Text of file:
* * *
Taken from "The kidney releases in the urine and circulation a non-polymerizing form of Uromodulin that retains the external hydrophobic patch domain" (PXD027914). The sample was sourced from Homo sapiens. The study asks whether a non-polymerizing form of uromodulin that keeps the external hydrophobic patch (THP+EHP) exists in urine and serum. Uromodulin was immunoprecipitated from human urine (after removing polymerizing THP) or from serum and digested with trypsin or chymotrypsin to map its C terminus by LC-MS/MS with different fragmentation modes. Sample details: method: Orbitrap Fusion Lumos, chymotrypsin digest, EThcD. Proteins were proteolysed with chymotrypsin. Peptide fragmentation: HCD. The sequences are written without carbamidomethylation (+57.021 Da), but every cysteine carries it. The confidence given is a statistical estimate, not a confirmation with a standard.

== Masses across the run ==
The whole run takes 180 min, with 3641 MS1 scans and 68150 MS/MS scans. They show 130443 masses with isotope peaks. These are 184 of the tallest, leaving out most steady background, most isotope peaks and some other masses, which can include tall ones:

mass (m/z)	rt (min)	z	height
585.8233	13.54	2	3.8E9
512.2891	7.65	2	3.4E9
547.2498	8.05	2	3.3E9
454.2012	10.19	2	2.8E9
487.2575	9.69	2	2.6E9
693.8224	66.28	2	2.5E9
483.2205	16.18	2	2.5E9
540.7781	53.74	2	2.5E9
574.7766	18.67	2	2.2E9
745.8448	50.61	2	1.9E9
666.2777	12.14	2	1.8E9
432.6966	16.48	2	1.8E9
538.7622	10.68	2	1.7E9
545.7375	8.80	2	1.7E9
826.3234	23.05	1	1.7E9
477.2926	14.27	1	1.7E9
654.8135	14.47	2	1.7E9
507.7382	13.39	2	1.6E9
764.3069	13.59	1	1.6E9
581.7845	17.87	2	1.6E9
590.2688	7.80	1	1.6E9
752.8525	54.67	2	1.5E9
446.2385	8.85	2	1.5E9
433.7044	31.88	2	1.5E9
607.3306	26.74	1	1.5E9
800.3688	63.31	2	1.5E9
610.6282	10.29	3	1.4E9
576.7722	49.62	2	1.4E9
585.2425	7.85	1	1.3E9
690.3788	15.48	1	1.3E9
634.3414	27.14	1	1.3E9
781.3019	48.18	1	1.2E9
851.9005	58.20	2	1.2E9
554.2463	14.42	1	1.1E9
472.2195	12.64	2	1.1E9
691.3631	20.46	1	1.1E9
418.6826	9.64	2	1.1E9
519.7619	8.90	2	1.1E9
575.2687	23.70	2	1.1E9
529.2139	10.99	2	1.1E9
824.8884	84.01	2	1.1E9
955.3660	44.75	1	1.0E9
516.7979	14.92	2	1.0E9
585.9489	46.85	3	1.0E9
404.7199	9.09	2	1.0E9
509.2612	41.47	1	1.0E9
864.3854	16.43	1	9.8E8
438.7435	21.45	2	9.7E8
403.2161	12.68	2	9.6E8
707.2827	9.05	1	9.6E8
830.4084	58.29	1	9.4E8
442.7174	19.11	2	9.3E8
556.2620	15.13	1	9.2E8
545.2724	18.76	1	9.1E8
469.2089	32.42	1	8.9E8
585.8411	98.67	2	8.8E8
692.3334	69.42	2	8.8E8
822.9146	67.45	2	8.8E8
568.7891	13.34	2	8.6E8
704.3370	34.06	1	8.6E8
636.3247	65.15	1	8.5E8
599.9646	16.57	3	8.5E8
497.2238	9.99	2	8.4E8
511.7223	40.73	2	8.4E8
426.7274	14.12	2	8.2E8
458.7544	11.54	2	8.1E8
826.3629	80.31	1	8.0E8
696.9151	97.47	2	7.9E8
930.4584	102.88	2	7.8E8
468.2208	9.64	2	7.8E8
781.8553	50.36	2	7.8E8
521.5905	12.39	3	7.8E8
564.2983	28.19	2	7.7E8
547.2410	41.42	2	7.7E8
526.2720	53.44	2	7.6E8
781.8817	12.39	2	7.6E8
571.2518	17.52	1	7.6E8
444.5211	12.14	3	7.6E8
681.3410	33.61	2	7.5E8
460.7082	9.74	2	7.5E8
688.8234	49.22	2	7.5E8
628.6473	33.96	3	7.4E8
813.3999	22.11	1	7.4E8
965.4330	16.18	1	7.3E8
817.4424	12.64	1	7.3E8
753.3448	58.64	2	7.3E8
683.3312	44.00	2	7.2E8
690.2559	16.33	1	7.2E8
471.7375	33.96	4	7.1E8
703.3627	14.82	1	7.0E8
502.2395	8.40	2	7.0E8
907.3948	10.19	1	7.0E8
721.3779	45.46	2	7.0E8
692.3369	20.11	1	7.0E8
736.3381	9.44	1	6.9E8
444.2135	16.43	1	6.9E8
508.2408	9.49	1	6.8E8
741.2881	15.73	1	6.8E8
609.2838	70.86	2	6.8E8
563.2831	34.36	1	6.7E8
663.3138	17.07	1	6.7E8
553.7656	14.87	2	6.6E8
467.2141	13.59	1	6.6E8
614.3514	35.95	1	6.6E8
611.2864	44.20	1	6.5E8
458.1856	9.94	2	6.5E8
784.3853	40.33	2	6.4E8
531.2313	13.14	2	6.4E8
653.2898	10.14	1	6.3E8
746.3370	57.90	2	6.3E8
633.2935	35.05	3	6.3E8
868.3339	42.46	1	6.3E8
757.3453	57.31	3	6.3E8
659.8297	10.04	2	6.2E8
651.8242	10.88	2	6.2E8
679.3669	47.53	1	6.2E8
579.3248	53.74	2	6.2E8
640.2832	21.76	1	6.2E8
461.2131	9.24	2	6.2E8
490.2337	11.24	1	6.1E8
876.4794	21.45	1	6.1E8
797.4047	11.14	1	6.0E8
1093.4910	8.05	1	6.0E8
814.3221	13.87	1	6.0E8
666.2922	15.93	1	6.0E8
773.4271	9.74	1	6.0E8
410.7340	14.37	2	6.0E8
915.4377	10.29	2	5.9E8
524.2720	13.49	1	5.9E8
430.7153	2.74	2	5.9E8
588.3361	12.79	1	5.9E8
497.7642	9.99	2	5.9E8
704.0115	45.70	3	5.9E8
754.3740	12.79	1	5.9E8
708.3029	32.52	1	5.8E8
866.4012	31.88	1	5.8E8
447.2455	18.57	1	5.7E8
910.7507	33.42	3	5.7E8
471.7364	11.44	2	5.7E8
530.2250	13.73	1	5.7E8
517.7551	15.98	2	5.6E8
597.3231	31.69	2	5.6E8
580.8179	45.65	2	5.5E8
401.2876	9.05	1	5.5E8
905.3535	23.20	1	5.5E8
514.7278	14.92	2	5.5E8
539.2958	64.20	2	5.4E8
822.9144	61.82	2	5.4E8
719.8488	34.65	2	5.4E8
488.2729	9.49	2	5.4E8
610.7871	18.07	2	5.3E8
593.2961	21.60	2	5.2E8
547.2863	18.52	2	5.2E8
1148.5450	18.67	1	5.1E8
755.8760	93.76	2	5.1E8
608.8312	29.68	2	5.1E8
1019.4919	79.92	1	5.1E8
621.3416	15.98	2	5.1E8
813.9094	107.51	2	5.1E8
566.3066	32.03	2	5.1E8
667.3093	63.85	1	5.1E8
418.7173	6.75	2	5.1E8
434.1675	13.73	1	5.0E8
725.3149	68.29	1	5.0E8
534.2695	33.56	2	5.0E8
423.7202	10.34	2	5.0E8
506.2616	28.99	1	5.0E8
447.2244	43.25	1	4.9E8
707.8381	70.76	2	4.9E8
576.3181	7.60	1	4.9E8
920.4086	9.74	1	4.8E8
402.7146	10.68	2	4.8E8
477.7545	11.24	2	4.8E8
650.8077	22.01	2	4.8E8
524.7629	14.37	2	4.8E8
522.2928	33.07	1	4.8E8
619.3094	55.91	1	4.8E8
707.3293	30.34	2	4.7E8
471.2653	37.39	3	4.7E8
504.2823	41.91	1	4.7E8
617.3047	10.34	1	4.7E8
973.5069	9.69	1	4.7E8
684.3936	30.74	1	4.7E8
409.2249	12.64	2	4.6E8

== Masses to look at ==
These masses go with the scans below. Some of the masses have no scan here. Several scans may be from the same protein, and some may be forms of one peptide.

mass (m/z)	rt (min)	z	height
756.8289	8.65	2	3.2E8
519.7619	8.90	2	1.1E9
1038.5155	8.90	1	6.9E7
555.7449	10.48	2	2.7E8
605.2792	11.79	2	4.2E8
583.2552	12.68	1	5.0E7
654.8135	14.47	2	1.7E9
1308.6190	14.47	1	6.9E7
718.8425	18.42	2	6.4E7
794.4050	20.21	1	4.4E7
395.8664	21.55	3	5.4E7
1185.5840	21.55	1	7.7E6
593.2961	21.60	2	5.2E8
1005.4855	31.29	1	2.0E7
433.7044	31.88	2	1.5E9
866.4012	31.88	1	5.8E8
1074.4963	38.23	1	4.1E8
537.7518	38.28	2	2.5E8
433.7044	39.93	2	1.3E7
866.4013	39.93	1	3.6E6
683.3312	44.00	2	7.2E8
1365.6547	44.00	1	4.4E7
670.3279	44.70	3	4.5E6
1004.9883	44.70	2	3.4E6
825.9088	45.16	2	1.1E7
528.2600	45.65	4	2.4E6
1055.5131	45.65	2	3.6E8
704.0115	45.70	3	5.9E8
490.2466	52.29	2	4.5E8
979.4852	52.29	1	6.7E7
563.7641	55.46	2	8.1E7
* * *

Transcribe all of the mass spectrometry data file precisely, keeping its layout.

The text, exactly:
Taken from "The kidney releases in the urine and circulation a non-polymerizing form of Uromodulin that retains the external hydrophobic patch domain" (PXD027914). The sample was sourced from Homo sapiens. The study asks whether a non-polymerizing form of uromodulin that keeps the external hydrophobic patch (THP+EHP) exists in urine and serum. Uromodulin was immunoprecipitated from human urine (after removing polymerizing THP) or from serum and digested with trypsin or chymotrypsin to map its C terminus by LC-MS/MS with different fragmentation modes. Sample details: method: Orbitrap Fusion Lumos, chymotrypsin digest, EThcD. Proteins were proteolysed with chymotrypsin. Peptide fragmentation: HCD. The sequences are written without carbamidomethylation (+57.021 Da), but every cysteine carries it. The confidence given is a statistical estimate, not a confirmation with a standard.

== Masses across the run ==
The whole run takes 180 min, with 3641 MS1 scans and 68150 MS/MS scans. They show 130443 masses with isotope peaks. These are 184 of the tallest, leaving out most steady background, most isotope peaks and some other masses, which can include tall ones:

mass (m/z)	rt (min)	z	height
585.8233	13.54	2	3.8E9
512.2891	7.65	2	3.4E9
547.2498	8.05	2	3.3E9
454.2012	10.19	2	2.8E9
487.2575	9.69	2	2.6E9
693.8224	66.28	2	2.5E9
483.2205	16.18	2	2.5E9
540.7781	53.74	2	2.5E9
574.7766	18.67	2	2.2E9
745.8448	50.61	2	1.9E9
666.2777	12.14	2	1.8E9
432.6966	16.48	2	1.8E9
538.7622	10.68	2	1.7E9
545.7375	8.80	2	1.7E9
826.3234	23.05	1	1.7E9
477.2926	14.27	1	1.7E9
654.8135	14.47	2	1.7E9
507.7382	13.39	2	1.6E9
764.3069	13.59	1	1.6E9
581.7845	17.87	2	1.6E9
590.2688	7.80	1	1.6E9
752.8525	54.67	2	1.5E9
446.2385	8.85	2	1.5E9
433.7044	31.88	2	1.5E9
607.3306	26.74	1	1.5E9
800.3688	63.31	2	1.5E9
610.6282	10.29	3	1.4E9
576.7722	49.62	2	1.4E9
585.2425	7.85	1	1.3E9
690.3788	15.48	1	1.3E9
634.3414	27.14	1	1.3E9
781.3019	48.18	1	1.2E9
851.9005	58.20	2	1.2E9
554.2463	14.42	1	1.1E9
472.2195	12.64	2	1.1E9
691.3631	20.46	1	1.1E9
418.6826	9.64	2	1.1E9
519.7619	8.90	2	1.1E9
575.2687	23.70	2	1.1E9
529.2139	10.99	2	1.1E9
824.8884	84.01	2	1.1E9
955.3660	44.75	1	1.0E9
516.7979	14.92	2	1.0E9
585.9489	46.85	3	1.0E9
404.7199	9.09	2	1.0E9
509.2612	41.47	1	1.0E9
864.3854	16.43	1	9.8E8
438.7435	21.45	2	9.7E8
403.2161	12.68	2	9.6E8
707.2827	9.05	1	9.6E8
830.4084	58.29	1	9.4E8
442.7174	19.11	2	9.3E8
556.2620	15.13	1	9.2E8
545.2724	18.76	1	9.1E8
469.2089	32.42	1	8.9E8
585.8411	98.67	2	8.8E8
692.3334	69.42	2	8.8E8
822.9146	67.45	2	8.8E8
568.7891	13.34	2	8.6E8
704.3370	34.06	1	8.6E8
636.3247	65.15	1	8.5E8
599.9646	16.57	3	8.5E8
497.2238	9.99	2	8.4E8
511.7223	40.73	2	8.4E8
426.7274	14.12	2	8.2E8
458.7544	11.54	2	8.1E8
826.3629	80.31	1	8.0E8
696.9151	97.47	2	7.9E8
930.4584	102.88	2	7.8E8
468.2208	9.64	2	7.8E8
781.8553	50.36	2	7.8E8
521.5905	12.39	3	7.8E8
564.2983	28.19	2	7.7E8
547.2410	41.42	2	7.7E8
526.2720	53.44	2	7.6E8
781.8817	12.39	2	7.6E8
571.2518	17.52	1	7.6E8
444.5211	12.14	3	7.6E8
681.3410	33.61	2	7.5E8
460.7082	9.74	2	7.5E8
688.8234	49.22	2	7.5E8
628.6473	33.96	3	7.4E8
813.3999	22.11	1	7.4E8
965.4330	16.18	1	7.3E8
817.4424	12.64	1	7.3E8
753.3448	58.64	2	7.3E8
683.3312	44.00	2	7.2E8
690.2559	16.33	1	7.2E8
471.7375	33.96	4	7.1E8
703.3627	14.82	1	7.0E8
502.2395	8.40	2	7.0E8
907.3948	10.19	1	7.0E8
721.3779	45.46	2	7.0E8
692.3369	20.11	1	7.0E8
736.3381	9.44	1	6.9E8
444.2135	16.43	1	6.9E8
508.2408	9.49	1	6.8E8
741.2881	15.73	1	6.8E8
609.2838	70.86	2	6.8E8
563.2831	34.36	1	6.7E8
663.3138	17.07	1	6.7E8
553.7656	14.87	2	6.6E8
467.2141	13.59	1	6.6E8
614.3514	35.95	1	6.6E8
611.2864	44.20	1	6.5E8
458.1856	9.94	2	6.5E8
784.3853	40.33	2	6.4E8
531.2313	13.14	2	6.4E8
653.2898	10.14	1	6.3E8
746.3370	57.90	2	6.3E8
633.2935	35.05	3	6.3E8
868.3339	42.46	1	6.3E8
757.3453	57.31	3	6.3E8
659.8297	10.04	2	6.2E8
651.8242	10.88	2	6.2E8
679.3669	47.53	1	6.2E8
579.3248	53.74	2	6.2E8
640.2832	21.76	1	6.2E8
461.2131	9.24	2	6.2E8
490.2337	11.24	1	6.1E8
876.4794	21.45	1	6.1E8
797.4047	11.14	1	6.0E8
1093.4910	8.05	1	6.0E8
814.3221	13.87	1	6.0E8
666.2922	15.93	1	6.0E8
773.4271	9.74	1	6.0E8
410.7340	14.37	2	6.0E8
915.4377	10.29	2	5.9E8
524.2720	13.49	1	5.9E8
430.7153	2.74	2	5.9E8
588.3361	12.79	1	5.9E8
497.7642	9.99	2	5.9E8
704.0115	45.70	3	5.9E8
754.3740	12.79	1	5.9E8
708.3029	32.52	1	5.8E8
866.4012	31.88	1	5.8E8
447.2455	18.57	1	5.7E8
910.7507	33.42	3	5.7E8
471.7364	11.44	2	5.7E8
530.2250	13.73	1	5.7E8
517.7551	15.98	2	5.6E8
597.3231	31.69	2	5.6E8
580.8179	45.65	2	5.5E8
401.2876	9.05	1	5.5E8
905.3535	23.20	1	5.5E8
514.7278	14.92	2	5.5E8
539.2958	64.20	2	5.4E8
822.9144	61.82	2	5.4E8
719.8488	34.65	2	5.4E8
488.2729	9.49	2	5.4E8
610.7871	18.07	2	5.3E8
593.2961	21.60	2	5.2E8
547.2863	18.52	2	5.2E8
1148.5450	18.67	1	5.1E8
755.8760	93.76	2	5.1E8
608.8312	29.68	2	5.1E8
1019.4919	79.92	1	5.1E8
621.3416	15.98	2	5.1E8
813.9094	107.51	2	5.1E8
566.3066	32.03	2	5.1E8
667.3093	63.85	1	5.1E8
418.7173	6.75	2	5.1E8
434.1675	13.73	1	5.0E8
725.3149	68.29	1	5.0E8
534.2695	33.56	2	5.0E8
423.7202	10.34	2	5.0E8
506.2616	28.99	1	5.0E8
447.2244	43.25	1	4.9E8
707.8381	70.76	2	4.9E8
576.3181	7.60	1	4.9E8
920.4086	9.74	1	4.8E8
402.7146	10.68	2	4.8E8
477.7545	11.24	2	4.8E8
650.8077	22.01	2	4.8E8
524.7629	14.37	2	4.8E8
522.2928	33.07	1	4.8E8
619.3094	55.91	1	4.8E8
707.3293	30.34	2	4.7E8
471.2653	37.39	3	4.7E8
504.2823	41.91	1	4.7E8
617.3047	10.34	1	4.7E8
973.5069	9.69	1	4.7E8
684.3936	30.74	1	4.7E8
409.2249	12.64	2	4.6E8

== Masses to look at ==
These masses go with the scans below. Some of the masses have no scan here. Several scans may be from the same protein, and some may be forms of one peptide.

mass (m/z)	rt (min)	z	height
756.8289	8.65	2	3.2E8
519.7619	8.90	2	1.1E9
1038.5155	8.90	1	6.9E7
555.7449	10.48	2	2.7E8
605.2792	11.79	2	4.2E8
583.2552	12.68	1	5.0E7
654.8135	14.47	2	1.7E9
1308.6190	14.47	1	6.9E7
718.8425	18.42	2	6.4E7
794.4050	20.21	1	4.4E7
395.8664	21.55	3	5.4E7
1185.5840	21.55	1	7.7E6
593.2961	21.60	2	5.2E8
1005.4855	31.29	1	2.0E7
433.7044	31.88	2	1.5E9
866.4012	31.88	1	5.8E8
1074.4963	38.23	1	4.1E8
537.7518	38.28	2	2.5E8
433.7044	39.93	2	1.3E7
866.4013	39.93	1	3.6E6
683.3312	44.00	2	7.2E8
1365.6547	44.00	1	4.4E7
670.3279	44.70	3	4.5E6
1004.9883	44.70	2	3.4E6
825.9088	45.16	2	1.1E7
528.2600	45.65	4	2.4E6
1055.5131	45.65	2	3.6E8
704.0115	45.70	3	5.9E8
490.2466	52.29	2	4.5E8
979.4852	52.29	1	6.7E7
563.7641	55.46	2	8.1E7